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Tuesday, July 24, 2007

New Listing in Northwood Park, Palmetto, Florida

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New Listing in Rivers Edge - Bradenton, Florida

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Monday, July 23, 2007

Is there any good news in our Bradenton real estate market?


A prospect wrote to me by email today, "It would be nice to see some positive news about the real estate market in Florida."


I gave him a call to let him know there's no good news yet. Most are growing weary with the bad news.


Then I read this today: "The U.S. housing market isn’t going to get any better this year, says David Berson, vice president and chief economist at Fannie Mae.


"Berson expects new and existing home sales to decline by 10.2 percent in 2007 to the lowest level since 2002. Single-family starts are expected to fall 21.7 percent....He predicts that 2006 and 2007 will together show the largest drop in sales since the housing slowdown of 1989-1991.


"Berson says it will take until 2008 before unsold inventories have fallen enough to relieve downward pressure on house prices. Source: Reuters News (07/18/2007)"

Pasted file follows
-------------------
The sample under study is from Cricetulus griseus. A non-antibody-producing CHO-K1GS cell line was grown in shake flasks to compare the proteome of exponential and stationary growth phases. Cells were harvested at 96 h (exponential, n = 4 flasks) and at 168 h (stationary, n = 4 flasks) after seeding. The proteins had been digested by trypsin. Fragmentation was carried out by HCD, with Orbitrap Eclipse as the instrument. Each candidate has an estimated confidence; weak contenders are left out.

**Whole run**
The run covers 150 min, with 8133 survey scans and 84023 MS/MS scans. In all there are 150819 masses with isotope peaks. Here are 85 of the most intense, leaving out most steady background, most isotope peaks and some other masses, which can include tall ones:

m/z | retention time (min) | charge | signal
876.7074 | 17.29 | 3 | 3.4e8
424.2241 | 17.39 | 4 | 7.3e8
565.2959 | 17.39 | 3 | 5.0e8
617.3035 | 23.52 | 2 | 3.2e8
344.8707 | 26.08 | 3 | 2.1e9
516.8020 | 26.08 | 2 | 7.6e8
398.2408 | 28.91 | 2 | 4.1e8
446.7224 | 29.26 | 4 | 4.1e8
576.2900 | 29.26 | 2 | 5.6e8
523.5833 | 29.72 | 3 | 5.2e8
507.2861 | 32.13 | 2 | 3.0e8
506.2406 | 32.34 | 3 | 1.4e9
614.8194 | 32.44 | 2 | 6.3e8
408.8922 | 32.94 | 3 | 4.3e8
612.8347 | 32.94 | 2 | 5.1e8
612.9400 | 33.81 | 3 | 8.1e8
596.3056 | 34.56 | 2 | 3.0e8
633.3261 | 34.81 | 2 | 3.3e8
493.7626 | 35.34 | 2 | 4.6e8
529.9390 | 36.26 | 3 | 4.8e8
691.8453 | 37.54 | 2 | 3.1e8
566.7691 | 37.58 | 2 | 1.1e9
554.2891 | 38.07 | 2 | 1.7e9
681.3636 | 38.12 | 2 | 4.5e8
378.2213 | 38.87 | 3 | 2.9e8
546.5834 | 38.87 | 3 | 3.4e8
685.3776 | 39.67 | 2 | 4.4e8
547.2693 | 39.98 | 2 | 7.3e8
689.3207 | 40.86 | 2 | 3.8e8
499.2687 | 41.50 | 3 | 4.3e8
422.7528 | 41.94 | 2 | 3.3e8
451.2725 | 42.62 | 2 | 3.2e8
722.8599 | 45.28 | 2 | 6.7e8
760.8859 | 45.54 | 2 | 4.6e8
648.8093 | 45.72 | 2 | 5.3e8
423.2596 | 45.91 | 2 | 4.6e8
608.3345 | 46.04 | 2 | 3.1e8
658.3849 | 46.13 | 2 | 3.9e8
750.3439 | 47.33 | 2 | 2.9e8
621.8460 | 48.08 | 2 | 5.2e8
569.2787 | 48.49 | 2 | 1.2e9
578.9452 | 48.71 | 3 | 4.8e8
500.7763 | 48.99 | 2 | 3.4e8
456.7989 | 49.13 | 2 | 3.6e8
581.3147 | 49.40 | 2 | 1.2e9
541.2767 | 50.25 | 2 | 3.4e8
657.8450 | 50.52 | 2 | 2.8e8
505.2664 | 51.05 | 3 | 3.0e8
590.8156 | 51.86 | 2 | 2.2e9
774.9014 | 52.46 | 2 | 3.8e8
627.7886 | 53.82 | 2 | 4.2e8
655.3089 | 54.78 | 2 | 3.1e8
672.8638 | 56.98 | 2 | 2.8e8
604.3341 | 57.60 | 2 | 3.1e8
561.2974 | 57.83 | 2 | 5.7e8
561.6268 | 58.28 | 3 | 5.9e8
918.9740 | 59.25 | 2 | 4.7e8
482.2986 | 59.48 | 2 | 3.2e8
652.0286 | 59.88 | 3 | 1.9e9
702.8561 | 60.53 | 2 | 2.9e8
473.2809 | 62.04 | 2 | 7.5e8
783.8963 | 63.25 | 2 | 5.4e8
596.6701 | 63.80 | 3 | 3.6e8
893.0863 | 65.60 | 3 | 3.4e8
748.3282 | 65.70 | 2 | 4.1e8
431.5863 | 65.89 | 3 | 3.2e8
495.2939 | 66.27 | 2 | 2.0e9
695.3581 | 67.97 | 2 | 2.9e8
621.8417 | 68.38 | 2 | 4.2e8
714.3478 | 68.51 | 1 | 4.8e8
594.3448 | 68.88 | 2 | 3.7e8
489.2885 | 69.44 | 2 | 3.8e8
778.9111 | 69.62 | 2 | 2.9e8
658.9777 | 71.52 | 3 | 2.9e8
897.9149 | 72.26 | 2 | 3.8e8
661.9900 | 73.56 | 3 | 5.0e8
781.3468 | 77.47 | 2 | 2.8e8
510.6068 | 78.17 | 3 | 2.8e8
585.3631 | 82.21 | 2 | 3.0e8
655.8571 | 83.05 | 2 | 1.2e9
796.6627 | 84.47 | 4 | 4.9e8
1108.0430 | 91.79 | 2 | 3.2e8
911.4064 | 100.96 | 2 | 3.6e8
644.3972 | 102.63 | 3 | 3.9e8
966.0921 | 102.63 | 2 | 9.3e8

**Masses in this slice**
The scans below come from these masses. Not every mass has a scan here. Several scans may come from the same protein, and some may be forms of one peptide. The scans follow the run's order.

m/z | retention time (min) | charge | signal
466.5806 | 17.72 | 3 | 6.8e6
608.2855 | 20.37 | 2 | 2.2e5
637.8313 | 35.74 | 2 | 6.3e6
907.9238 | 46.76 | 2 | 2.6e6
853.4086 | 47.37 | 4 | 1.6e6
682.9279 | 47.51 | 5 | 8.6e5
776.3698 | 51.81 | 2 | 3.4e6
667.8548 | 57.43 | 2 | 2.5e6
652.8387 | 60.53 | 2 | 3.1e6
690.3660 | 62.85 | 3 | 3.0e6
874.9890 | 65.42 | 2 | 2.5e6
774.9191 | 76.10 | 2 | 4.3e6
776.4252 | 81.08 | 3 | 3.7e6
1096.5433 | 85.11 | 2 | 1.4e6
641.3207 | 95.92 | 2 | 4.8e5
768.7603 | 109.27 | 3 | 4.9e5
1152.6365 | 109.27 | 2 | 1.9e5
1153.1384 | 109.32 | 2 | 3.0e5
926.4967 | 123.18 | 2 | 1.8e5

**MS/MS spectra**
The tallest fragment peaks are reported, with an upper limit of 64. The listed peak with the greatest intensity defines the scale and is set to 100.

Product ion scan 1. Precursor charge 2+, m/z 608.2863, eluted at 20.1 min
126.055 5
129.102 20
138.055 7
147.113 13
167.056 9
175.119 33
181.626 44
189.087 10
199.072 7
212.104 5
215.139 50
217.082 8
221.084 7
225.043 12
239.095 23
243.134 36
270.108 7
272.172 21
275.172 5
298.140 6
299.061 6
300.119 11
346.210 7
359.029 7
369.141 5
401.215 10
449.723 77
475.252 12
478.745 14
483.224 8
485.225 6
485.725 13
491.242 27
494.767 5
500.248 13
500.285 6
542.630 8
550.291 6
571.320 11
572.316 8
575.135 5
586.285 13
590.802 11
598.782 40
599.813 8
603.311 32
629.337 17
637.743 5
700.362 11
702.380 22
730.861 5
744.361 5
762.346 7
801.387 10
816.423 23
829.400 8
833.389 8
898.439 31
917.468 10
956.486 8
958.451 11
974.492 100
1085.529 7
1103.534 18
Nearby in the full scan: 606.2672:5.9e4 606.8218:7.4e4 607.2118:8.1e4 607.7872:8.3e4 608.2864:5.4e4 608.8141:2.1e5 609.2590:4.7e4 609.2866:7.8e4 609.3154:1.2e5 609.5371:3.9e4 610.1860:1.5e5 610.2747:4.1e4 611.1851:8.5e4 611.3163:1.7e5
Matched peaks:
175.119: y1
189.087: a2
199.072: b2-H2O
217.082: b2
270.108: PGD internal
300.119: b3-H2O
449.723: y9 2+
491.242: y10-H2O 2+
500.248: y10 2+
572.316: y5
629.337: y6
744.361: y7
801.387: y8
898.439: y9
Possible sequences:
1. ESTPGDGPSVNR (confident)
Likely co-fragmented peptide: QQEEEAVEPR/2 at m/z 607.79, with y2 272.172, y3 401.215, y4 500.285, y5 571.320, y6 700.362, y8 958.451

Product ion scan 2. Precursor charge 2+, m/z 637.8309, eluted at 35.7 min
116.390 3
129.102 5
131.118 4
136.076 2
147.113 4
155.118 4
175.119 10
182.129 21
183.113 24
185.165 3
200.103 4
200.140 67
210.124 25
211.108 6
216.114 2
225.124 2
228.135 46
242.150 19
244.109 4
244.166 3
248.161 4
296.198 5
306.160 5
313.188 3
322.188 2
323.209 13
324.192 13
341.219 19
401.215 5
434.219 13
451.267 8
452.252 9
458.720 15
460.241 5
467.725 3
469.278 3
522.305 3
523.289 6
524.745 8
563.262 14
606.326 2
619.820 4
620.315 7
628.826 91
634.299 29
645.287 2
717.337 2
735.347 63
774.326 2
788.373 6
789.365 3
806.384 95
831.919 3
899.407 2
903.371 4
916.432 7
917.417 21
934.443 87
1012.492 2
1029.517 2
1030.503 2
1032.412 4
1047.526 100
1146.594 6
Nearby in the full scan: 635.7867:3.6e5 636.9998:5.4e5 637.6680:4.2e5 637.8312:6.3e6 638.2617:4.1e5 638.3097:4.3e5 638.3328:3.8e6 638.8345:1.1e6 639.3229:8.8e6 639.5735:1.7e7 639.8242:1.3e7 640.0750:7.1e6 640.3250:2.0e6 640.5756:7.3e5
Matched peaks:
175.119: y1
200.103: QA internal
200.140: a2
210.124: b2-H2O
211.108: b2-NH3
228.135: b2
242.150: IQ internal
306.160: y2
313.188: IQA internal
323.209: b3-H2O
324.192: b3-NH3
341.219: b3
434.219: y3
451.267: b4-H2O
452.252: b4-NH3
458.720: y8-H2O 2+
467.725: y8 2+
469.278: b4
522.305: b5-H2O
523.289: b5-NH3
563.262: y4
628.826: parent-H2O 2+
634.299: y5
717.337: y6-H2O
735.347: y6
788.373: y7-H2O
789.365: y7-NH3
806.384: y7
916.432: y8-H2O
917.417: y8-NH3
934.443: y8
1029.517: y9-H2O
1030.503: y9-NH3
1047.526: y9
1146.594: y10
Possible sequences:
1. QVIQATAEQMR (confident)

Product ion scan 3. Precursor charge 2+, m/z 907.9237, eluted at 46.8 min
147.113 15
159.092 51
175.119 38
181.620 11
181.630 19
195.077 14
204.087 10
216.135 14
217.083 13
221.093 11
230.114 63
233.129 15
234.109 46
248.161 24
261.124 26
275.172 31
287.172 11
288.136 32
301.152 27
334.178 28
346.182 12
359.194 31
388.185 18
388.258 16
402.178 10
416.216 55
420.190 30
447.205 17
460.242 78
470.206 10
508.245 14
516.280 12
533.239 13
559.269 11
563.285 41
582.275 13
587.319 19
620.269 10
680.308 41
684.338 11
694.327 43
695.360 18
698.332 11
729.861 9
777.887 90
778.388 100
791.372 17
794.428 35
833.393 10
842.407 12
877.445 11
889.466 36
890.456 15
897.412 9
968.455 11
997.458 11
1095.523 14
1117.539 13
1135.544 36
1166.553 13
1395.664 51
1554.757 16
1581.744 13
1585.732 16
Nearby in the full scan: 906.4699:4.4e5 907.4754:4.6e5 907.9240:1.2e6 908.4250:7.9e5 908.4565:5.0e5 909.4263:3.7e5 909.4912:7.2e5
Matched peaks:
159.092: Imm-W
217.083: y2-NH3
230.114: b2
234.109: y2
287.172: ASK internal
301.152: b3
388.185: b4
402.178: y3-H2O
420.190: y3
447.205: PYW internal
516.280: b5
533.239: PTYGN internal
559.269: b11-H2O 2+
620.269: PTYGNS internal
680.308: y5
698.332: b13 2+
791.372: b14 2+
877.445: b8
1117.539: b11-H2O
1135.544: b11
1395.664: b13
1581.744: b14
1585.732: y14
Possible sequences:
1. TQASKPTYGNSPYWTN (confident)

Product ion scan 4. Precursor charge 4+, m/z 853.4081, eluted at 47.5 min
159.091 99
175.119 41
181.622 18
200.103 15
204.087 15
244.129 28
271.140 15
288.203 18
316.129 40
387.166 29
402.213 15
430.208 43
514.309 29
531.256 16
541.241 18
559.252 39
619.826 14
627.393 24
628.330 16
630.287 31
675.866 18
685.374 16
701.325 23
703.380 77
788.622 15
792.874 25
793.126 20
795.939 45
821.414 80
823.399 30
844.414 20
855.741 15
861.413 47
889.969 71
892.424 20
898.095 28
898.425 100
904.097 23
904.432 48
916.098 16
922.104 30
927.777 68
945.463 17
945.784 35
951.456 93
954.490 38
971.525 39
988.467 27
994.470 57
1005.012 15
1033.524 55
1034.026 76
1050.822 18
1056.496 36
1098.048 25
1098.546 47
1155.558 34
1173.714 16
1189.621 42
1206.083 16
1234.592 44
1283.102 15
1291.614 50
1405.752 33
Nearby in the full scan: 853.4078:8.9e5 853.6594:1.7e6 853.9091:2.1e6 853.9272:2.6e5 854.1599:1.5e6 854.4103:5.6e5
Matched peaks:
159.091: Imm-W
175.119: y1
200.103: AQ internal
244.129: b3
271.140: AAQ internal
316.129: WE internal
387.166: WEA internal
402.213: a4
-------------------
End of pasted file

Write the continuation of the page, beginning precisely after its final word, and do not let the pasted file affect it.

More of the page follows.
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I'm Dan Forbes and I want to be your Realtor and resource for all your Bradenton Real Estate needs.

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Thursday, July 19, 2007

Home Prices Continue to Fall in Bradenton - Sarasota


I just found this on MSN real estate


"A new report projects home-price declines for the next two years. The riskiest markets are in Florida, California, Nevada and Arizona. Here's how to ride out the hard times.


"As if the housing market isn't bleak enough. The Standard & Poors' Case-Shiller Home Price Index reported in late June that home prices dropped more in the first quarter of this year than at any other quarter in the last 17 years. Now, a report from PMI Mortgage Insurance says home values could decline across much of the country for at least two more years.


"There's a 34.6% chance on average that home prices will drop in the nation's top 50 markets in the next couple of years, according to PMI Mortgage Insurance's new U.S. Market Risk Index, which heavily factors in recent price volatility.